Edited by James G. Carrier
Chapter 23: Environment and Economy: Mutual Connections and Diverse Perspectives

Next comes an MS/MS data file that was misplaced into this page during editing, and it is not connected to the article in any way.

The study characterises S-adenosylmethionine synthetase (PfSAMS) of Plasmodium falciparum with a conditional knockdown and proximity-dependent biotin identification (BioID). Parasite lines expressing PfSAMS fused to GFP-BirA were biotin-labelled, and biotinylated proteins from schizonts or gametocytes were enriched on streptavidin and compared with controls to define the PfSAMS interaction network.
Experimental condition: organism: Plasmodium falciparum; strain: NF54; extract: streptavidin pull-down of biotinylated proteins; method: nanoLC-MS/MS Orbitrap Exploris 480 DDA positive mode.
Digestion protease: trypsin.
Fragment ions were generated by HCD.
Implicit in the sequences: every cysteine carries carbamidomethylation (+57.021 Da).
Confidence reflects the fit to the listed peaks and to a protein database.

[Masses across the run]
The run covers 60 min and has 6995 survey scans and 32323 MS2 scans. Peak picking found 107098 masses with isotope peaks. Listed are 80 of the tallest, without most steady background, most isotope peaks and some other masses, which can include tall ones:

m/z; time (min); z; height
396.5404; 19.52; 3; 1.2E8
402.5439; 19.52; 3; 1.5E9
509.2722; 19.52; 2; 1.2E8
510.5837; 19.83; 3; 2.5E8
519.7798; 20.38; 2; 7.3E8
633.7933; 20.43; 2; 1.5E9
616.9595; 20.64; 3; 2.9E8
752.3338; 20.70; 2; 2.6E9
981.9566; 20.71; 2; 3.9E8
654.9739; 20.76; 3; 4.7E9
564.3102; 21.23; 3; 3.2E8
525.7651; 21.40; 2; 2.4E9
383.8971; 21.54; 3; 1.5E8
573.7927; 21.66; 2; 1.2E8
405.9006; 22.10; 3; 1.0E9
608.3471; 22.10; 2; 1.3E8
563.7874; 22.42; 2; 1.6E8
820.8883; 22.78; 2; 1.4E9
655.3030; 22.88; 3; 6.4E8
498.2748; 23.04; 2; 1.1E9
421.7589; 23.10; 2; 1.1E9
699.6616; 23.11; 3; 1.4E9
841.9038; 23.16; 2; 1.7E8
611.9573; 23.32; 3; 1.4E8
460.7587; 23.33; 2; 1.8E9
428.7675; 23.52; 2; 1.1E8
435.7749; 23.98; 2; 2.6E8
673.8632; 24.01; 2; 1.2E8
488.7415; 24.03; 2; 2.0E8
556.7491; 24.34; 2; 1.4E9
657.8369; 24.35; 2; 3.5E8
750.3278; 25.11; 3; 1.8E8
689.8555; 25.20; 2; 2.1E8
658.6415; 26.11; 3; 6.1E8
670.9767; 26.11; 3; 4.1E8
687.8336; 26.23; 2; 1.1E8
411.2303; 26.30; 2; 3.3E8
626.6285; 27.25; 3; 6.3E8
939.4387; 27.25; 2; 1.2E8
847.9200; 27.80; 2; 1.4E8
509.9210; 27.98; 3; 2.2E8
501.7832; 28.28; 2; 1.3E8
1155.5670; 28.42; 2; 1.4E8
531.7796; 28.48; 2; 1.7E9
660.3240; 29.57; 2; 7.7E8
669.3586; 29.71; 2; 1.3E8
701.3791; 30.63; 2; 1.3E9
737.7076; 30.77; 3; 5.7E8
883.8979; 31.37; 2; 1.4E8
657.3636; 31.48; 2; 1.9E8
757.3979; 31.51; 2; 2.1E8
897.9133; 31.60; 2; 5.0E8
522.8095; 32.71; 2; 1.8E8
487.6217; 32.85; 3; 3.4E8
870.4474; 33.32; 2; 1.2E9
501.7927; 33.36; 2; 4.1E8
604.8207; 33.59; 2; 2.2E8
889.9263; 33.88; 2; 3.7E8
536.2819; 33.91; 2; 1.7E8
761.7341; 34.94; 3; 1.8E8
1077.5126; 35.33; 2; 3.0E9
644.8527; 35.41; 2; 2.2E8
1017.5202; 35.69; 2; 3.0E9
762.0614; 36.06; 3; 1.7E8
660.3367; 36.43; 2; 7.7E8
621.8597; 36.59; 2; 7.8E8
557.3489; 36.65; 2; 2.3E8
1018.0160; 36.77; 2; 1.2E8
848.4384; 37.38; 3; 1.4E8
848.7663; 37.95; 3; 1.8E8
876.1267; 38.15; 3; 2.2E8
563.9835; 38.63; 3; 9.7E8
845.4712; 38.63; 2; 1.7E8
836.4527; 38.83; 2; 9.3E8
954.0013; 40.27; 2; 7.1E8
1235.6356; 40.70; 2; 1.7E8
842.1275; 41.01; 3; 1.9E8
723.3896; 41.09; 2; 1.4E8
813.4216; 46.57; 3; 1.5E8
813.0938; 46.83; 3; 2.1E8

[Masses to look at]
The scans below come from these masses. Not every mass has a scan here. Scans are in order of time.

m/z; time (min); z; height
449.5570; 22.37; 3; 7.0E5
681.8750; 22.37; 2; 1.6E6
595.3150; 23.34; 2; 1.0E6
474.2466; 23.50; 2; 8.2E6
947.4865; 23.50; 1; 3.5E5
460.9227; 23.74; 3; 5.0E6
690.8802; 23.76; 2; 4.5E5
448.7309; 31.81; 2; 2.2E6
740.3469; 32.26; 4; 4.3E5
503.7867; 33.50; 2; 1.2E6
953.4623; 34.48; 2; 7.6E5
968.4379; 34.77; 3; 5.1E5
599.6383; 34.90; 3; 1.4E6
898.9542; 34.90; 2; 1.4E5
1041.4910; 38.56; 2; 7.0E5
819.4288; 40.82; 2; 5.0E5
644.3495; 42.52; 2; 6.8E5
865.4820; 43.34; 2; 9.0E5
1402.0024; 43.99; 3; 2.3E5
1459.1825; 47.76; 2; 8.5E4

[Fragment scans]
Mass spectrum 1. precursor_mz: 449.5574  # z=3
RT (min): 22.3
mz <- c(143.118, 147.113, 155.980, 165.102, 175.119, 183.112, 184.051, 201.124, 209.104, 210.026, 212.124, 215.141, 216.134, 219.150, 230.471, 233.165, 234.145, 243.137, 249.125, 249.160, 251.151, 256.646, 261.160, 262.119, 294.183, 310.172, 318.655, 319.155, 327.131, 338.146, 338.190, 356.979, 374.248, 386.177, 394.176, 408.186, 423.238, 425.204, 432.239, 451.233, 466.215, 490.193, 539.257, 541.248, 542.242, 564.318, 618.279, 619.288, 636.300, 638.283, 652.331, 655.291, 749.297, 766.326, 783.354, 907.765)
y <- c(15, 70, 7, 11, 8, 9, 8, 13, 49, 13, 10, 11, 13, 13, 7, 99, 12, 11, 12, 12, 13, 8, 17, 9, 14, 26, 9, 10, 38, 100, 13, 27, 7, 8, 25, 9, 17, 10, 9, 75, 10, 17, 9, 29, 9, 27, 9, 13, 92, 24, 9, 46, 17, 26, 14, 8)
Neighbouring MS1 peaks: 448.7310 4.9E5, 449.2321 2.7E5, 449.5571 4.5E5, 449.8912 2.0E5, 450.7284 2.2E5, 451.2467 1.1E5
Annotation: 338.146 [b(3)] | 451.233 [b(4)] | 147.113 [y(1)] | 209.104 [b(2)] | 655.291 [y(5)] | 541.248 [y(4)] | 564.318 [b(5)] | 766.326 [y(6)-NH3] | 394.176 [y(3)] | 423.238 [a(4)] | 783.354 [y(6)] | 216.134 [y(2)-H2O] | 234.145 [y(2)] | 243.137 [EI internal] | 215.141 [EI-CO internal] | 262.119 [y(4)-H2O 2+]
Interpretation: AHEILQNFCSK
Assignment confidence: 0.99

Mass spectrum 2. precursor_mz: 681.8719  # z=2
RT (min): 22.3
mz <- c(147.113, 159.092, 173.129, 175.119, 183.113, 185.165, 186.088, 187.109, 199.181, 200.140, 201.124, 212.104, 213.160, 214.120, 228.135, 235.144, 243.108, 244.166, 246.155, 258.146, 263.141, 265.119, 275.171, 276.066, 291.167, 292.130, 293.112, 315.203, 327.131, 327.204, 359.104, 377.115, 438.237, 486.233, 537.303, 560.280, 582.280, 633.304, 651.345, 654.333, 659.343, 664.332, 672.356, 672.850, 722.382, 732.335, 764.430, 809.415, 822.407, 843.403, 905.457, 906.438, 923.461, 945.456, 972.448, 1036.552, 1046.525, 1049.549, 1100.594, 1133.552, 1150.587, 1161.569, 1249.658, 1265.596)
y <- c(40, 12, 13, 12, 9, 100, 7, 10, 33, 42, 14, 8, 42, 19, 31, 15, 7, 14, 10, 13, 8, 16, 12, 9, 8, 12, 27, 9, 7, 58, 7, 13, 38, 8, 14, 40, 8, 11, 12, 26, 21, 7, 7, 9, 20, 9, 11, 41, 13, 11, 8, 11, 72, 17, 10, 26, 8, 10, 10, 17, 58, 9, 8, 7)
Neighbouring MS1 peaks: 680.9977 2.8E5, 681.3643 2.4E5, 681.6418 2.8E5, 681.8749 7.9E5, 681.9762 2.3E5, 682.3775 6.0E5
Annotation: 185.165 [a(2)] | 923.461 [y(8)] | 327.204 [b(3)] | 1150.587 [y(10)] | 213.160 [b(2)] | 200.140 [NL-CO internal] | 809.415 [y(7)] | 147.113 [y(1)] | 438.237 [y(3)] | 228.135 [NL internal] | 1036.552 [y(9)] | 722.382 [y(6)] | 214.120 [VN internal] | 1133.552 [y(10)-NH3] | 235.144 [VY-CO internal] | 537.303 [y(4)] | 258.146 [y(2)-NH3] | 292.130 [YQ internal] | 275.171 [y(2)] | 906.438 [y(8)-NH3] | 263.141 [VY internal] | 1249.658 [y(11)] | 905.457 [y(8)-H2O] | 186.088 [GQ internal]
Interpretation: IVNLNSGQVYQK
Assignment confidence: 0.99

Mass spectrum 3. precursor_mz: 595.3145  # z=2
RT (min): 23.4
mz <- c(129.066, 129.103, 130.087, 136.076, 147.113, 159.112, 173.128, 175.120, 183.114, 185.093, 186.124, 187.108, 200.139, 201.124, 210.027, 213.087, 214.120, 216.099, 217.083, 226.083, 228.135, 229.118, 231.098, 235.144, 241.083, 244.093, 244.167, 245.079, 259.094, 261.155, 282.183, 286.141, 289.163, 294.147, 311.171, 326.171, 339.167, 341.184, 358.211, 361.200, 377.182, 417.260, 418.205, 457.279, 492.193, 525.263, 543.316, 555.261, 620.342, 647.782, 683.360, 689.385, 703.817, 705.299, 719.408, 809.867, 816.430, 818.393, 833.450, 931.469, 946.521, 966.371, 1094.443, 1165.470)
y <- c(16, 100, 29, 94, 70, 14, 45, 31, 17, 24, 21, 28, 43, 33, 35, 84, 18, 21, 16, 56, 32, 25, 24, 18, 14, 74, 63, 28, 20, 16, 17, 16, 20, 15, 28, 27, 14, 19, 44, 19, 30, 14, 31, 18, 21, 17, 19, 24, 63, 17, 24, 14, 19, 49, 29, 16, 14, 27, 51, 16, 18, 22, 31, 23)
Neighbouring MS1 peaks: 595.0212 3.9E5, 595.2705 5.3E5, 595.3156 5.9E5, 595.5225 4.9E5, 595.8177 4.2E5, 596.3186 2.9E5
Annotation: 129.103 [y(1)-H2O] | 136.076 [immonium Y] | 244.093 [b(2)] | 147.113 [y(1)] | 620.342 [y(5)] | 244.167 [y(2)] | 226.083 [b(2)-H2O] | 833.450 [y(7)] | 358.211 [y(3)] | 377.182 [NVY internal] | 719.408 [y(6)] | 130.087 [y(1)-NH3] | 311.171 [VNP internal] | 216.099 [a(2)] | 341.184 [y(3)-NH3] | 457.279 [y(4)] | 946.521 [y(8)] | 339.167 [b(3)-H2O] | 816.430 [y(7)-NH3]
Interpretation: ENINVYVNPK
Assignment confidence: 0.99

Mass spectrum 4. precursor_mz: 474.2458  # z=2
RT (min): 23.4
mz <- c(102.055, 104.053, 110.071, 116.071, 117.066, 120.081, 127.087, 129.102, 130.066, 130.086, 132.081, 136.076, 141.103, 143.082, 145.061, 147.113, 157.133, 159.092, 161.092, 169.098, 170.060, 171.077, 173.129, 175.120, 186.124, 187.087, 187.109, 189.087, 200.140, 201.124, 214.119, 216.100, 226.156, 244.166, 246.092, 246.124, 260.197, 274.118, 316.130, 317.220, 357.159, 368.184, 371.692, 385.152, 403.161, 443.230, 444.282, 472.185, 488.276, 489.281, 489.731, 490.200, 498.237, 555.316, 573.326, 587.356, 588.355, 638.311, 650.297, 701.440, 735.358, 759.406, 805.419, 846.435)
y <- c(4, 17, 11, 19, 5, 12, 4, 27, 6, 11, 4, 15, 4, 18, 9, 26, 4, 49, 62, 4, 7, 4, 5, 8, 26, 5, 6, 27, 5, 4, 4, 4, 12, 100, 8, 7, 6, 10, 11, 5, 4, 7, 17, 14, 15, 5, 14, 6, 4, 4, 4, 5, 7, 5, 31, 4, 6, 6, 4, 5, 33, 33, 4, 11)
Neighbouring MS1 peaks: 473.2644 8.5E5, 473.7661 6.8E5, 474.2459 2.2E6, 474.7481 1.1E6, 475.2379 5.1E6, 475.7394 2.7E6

Eric Hirsch This chapter is divided into four sections. The first briefly introduces the historical legacy of two Western doctrines that have informed the anthropological study of environment and economy. These are the Lockean doctrine of property and the ascendancy of quantitative over qualitative measurement. The second section focuses, then, on measurement and value. Here it is argued that the way people assess their relations with one another is through the artefacts they create and value, where ‘artefacts’ are the environment as much as more conventional economic things. In this way there is a mutual connection between environment and economy often not appreciated by anthropology. The third section reviews some of the entities that anthropologists have examined when they have considered the environment. Three related entities are identified as imparting a distinct form to the mutual connections of environment and economy: place, boundary and map. The fourth section considers three case studies that take up the mutual relations of place, boundary and map, as well as illustrating the connections of environment and economy. In a brief conclusion it is noted that the case studies also highlight the contests of quantitative- and qualitative-oriented perspectives on environment and economy in specific contexts, as studied by anthropology. Historical legacies An anthropological perspective on environment and economy is difficult to separate from two doctrines that took shape in Western European societies during the early modern period (compare Porter 1999: 424). One is the philosophy of property and political society derived from John Locke. This...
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